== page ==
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New Death-Row Counsel Rule Blocked Indefinitely

SAN FRANCISCO (CN) - Changing the rule for the appointment and compensation of counsel for death-row prisoners must wait on the resolution of claims that the rule suffers from "fatal defects," a federal judge ruled.

The final rule regarding Certification of State Capitol Counsel Systems was already delayed from its Oct. 23 effective date with a temporary restraining order issued by U.S. District Judge Claudia Wilken.

Her latest ruling handed down Wednesday delays the rule indefinitely as the Habeas Corpus Resource Center and Public Defender for Arizona pursue their lawsuit against the U.S. Department of Justice and U.S. Attorney General Eric Holder.

States that guarantee death-sentenced prisoners competent counsel and reasonable litigation resources are provided with procedural incentives in federal review of state capital convictions, under Chapter 154 in Title 28 of the U.S. Code. Incentives include the statute of limitations for federal habeas corpus proceedings to be greatly shortened and expedited.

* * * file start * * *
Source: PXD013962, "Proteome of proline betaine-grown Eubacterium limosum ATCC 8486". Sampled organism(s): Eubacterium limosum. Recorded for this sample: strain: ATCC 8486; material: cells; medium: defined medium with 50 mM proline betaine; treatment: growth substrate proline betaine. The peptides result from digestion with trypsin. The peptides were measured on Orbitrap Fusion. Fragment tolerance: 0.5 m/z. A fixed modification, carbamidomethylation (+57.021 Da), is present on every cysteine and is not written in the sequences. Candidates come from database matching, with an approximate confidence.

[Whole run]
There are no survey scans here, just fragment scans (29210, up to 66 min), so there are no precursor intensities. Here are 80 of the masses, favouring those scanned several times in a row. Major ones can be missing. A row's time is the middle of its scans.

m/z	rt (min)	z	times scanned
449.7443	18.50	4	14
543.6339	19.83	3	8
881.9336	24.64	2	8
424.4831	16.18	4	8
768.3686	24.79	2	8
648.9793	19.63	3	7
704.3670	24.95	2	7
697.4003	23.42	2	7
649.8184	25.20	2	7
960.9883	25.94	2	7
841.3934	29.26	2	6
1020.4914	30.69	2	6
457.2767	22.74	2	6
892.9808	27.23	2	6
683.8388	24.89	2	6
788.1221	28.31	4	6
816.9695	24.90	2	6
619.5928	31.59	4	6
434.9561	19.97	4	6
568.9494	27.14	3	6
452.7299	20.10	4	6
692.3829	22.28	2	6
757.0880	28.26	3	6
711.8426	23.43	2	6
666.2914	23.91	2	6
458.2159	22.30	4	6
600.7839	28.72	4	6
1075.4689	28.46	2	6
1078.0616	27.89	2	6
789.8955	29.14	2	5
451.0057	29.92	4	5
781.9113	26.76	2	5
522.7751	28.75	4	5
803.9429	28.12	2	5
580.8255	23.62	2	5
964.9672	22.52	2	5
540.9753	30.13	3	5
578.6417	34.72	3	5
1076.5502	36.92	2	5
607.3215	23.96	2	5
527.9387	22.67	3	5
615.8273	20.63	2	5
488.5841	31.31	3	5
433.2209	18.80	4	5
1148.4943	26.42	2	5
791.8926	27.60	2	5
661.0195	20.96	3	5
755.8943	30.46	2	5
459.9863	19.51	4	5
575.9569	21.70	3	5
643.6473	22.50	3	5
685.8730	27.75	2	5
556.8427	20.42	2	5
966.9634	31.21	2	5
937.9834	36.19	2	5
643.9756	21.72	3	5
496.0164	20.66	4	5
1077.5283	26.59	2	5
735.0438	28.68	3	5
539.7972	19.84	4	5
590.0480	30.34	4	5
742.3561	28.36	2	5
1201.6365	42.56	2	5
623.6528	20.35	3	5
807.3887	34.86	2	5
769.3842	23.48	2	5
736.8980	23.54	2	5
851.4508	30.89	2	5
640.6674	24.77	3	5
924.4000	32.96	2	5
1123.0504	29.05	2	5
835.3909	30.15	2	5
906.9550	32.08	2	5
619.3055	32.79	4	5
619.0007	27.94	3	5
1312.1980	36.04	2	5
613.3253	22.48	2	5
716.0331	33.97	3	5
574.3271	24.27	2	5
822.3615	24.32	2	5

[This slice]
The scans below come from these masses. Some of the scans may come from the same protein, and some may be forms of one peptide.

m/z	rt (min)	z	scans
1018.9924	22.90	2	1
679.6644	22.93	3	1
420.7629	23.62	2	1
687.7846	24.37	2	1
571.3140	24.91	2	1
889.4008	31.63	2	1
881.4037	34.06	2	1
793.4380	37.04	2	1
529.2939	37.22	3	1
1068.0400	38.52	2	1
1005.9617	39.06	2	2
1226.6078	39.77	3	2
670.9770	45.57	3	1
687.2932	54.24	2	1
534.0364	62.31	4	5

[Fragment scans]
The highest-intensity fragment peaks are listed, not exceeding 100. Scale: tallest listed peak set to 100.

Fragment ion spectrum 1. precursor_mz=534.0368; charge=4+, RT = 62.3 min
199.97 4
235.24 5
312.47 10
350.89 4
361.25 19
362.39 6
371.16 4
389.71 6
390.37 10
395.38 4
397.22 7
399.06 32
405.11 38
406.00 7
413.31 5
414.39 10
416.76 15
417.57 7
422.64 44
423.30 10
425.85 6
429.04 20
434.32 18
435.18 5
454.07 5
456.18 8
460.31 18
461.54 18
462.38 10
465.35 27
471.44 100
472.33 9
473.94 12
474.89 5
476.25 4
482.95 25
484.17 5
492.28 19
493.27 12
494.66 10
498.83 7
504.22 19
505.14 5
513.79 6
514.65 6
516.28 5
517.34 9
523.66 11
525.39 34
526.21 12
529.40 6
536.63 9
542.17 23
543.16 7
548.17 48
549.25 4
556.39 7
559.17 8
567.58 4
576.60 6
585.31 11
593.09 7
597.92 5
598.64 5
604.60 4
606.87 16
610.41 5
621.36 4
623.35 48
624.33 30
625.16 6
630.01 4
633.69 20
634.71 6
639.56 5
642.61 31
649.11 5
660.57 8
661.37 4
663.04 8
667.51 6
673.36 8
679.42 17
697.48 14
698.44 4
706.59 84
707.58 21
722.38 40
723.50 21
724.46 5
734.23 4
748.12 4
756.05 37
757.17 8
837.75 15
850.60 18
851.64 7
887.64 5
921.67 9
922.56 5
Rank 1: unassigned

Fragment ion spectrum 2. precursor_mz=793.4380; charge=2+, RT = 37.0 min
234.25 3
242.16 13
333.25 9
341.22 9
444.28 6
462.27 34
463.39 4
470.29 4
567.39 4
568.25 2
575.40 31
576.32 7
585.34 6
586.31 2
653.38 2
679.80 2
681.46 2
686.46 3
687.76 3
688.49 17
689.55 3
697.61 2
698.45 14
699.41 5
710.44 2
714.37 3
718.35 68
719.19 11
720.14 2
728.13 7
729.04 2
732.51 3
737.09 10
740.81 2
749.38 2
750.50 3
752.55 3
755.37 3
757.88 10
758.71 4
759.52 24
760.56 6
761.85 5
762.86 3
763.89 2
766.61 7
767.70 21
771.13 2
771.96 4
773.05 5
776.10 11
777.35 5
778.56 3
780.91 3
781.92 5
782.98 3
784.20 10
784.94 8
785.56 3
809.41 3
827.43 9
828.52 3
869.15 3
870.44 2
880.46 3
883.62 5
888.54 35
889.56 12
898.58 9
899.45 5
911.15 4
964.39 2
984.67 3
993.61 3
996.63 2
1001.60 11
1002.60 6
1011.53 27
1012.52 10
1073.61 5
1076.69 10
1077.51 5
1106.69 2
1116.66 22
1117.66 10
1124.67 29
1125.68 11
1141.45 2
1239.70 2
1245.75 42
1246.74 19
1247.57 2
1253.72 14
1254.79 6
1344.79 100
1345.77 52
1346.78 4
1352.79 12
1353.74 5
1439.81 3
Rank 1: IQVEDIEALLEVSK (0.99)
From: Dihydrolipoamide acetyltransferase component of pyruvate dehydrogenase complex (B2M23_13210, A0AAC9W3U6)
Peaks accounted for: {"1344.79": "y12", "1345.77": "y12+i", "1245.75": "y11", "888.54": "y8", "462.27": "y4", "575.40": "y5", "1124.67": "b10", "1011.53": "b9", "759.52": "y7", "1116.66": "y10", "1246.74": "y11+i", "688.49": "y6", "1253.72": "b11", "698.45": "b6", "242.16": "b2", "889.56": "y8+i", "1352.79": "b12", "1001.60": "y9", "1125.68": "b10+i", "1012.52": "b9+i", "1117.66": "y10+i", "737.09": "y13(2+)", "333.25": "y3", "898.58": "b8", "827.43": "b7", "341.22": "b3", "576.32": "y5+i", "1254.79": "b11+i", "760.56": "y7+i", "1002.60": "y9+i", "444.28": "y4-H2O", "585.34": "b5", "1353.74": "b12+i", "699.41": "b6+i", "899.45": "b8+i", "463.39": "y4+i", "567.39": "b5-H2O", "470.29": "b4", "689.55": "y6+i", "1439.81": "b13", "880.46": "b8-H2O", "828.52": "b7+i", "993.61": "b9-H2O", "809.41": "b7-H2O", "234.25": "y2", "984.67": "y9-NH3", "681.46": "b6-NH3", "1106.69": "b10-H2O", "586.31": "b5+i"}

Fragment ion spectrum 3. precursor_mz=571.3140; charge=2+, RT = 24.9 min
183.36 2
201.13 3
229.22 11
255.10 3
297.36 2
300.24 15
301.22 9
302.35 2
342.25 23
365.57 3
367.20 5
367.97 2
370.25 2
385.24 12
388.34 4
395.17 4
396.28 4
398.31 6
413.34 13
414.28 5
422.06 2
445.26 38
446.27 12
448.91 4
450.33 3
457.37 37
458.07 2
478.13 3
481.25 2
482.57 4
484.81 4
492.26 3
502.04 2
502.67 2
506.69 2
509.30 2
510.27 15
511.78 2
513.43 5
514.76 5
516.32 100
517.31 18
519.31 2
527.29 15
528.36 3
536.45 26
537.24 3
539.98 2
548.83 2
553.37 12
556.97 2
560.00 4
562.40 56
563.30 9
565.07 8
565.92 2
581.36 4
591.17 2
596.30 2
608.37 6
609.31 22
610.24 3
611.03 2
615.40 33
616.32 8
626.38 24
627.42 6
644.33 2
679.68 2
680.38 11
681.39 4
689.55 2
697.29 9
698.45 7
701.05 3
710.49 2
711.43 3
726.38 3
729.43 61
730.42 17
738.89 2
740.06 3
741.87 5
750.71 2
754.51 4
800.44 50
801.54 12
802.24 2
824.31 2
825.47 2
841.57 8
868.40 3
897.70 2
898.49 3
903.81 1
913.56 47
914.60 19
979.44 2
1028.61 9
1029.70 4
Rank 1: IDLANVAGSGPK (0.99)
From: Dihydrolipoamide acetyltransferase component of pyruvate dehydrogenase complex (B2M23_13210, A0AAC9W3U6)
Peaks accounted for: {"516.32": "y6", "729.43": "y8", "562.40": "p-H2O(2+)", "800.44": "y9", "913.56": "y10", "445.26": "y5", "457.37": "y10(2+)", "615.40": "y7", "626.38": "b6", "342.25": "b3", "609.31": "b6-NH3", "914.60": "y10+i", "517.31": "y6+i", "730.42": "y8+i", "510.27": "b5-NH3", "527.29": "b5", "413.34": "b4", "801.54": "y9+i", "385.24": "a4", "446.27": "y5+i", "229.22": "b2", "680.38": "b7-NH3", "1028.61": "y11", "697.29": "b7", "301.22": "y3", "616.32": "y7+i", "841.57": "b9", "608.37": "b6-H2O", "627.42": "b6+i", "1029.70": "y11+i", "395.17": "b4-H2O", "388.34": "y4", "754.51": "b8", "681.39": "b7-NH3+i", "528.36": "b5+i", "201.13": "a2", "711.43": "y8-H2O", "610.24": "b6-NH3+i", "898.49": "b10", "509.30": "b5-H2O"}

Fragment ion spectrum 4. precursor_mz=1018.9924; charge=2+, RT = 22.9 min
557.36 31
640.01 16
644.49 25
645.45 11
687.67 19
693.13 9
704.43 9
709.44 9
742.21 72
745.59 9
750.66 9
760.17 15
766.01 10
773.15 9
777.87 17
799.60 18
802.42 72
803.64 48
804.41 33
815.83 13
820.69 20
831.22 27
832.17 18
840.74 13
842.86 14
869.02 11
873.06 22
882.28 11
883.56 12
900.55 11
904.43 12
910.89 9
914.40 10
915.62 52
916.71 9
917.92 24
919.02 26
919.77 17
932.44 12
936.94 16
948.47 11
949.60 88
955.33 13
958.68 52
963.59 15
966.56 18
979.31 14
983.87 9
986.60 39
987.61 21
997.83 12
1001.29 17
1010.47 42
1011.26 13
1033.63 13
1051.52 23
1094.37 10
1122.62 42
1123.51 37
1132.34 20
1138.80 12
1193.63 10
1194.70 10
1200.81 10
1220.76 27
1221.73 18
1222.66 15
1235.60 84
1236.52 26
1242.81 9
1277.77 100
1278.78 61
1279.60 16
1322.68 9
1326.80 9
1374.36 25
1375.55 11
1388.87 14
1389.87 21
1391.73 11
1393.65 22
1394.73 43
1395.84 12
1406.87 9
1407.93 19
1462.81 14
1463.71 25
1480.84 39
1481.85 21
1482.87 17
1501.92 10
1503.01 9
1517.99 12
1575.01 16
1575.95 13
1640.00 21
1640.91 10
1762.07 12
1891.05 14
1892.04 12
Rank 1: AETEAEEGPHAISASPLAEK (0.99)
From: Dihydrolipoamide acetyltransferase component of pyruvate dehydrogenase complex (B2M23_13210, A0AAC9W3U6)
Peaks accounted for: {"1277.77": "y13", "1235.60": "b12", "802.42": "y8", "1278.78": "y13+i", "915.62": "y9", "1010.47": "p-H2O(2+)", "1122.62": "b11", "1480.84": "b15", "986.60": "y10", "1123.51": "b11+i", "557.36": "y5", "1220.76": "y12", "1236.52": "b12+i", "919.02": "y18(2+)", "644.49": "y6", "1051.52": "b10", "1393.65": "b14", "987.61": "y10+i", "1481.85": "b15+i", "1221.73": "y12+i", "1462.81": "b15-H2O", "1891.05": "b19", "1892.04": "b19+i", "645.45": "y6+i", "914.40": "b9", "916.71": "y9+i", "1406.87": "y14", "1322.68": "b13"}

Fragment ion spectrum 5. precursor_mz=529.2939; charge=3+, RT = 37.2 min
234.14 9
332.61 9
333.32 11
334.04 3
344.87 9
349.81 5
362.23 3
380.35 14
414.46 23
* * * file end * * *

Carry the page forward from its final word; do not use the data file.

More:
In 2005, the Patriot Act amended Chapter 154 by giving the attorney general control over certifying the mechanisms that a state uses to appoint and compensate counsel for inmates scheduled for execution. The change also allegedly holds the attorney general to the regulatory requirements of the Administrative Procedure Act (APA).

On Sept. 23, 2013, the Justice Department issued a new rule that the Habeas Center alleges does not require a state requesting certification to provide any information as to the state's mechanism for assuring that it will provide competent counsel and adequate compensation and litigation expenses. A state essentially need only assert that it is compliant with the requirements, according to the complaint.

Wilkin's preliminary injunction prohibits the Justice Department and Holder from putting the rule into effect.

"Compared to the harm faced by plaintiffs, defendants stand to face little, if any, harm if the Final Rule does not go into effect immediately," she wrote. "The Patriot Act amendments were passed in 2005. After retracting their 2008 proposed rule in 2010, defendants only recently attempted to revive it. An additional delay pending resolution of this lawsuit will not prejudice them. Public interest likewise favors maintaining the status quo while the legality of defendants' rule is determined."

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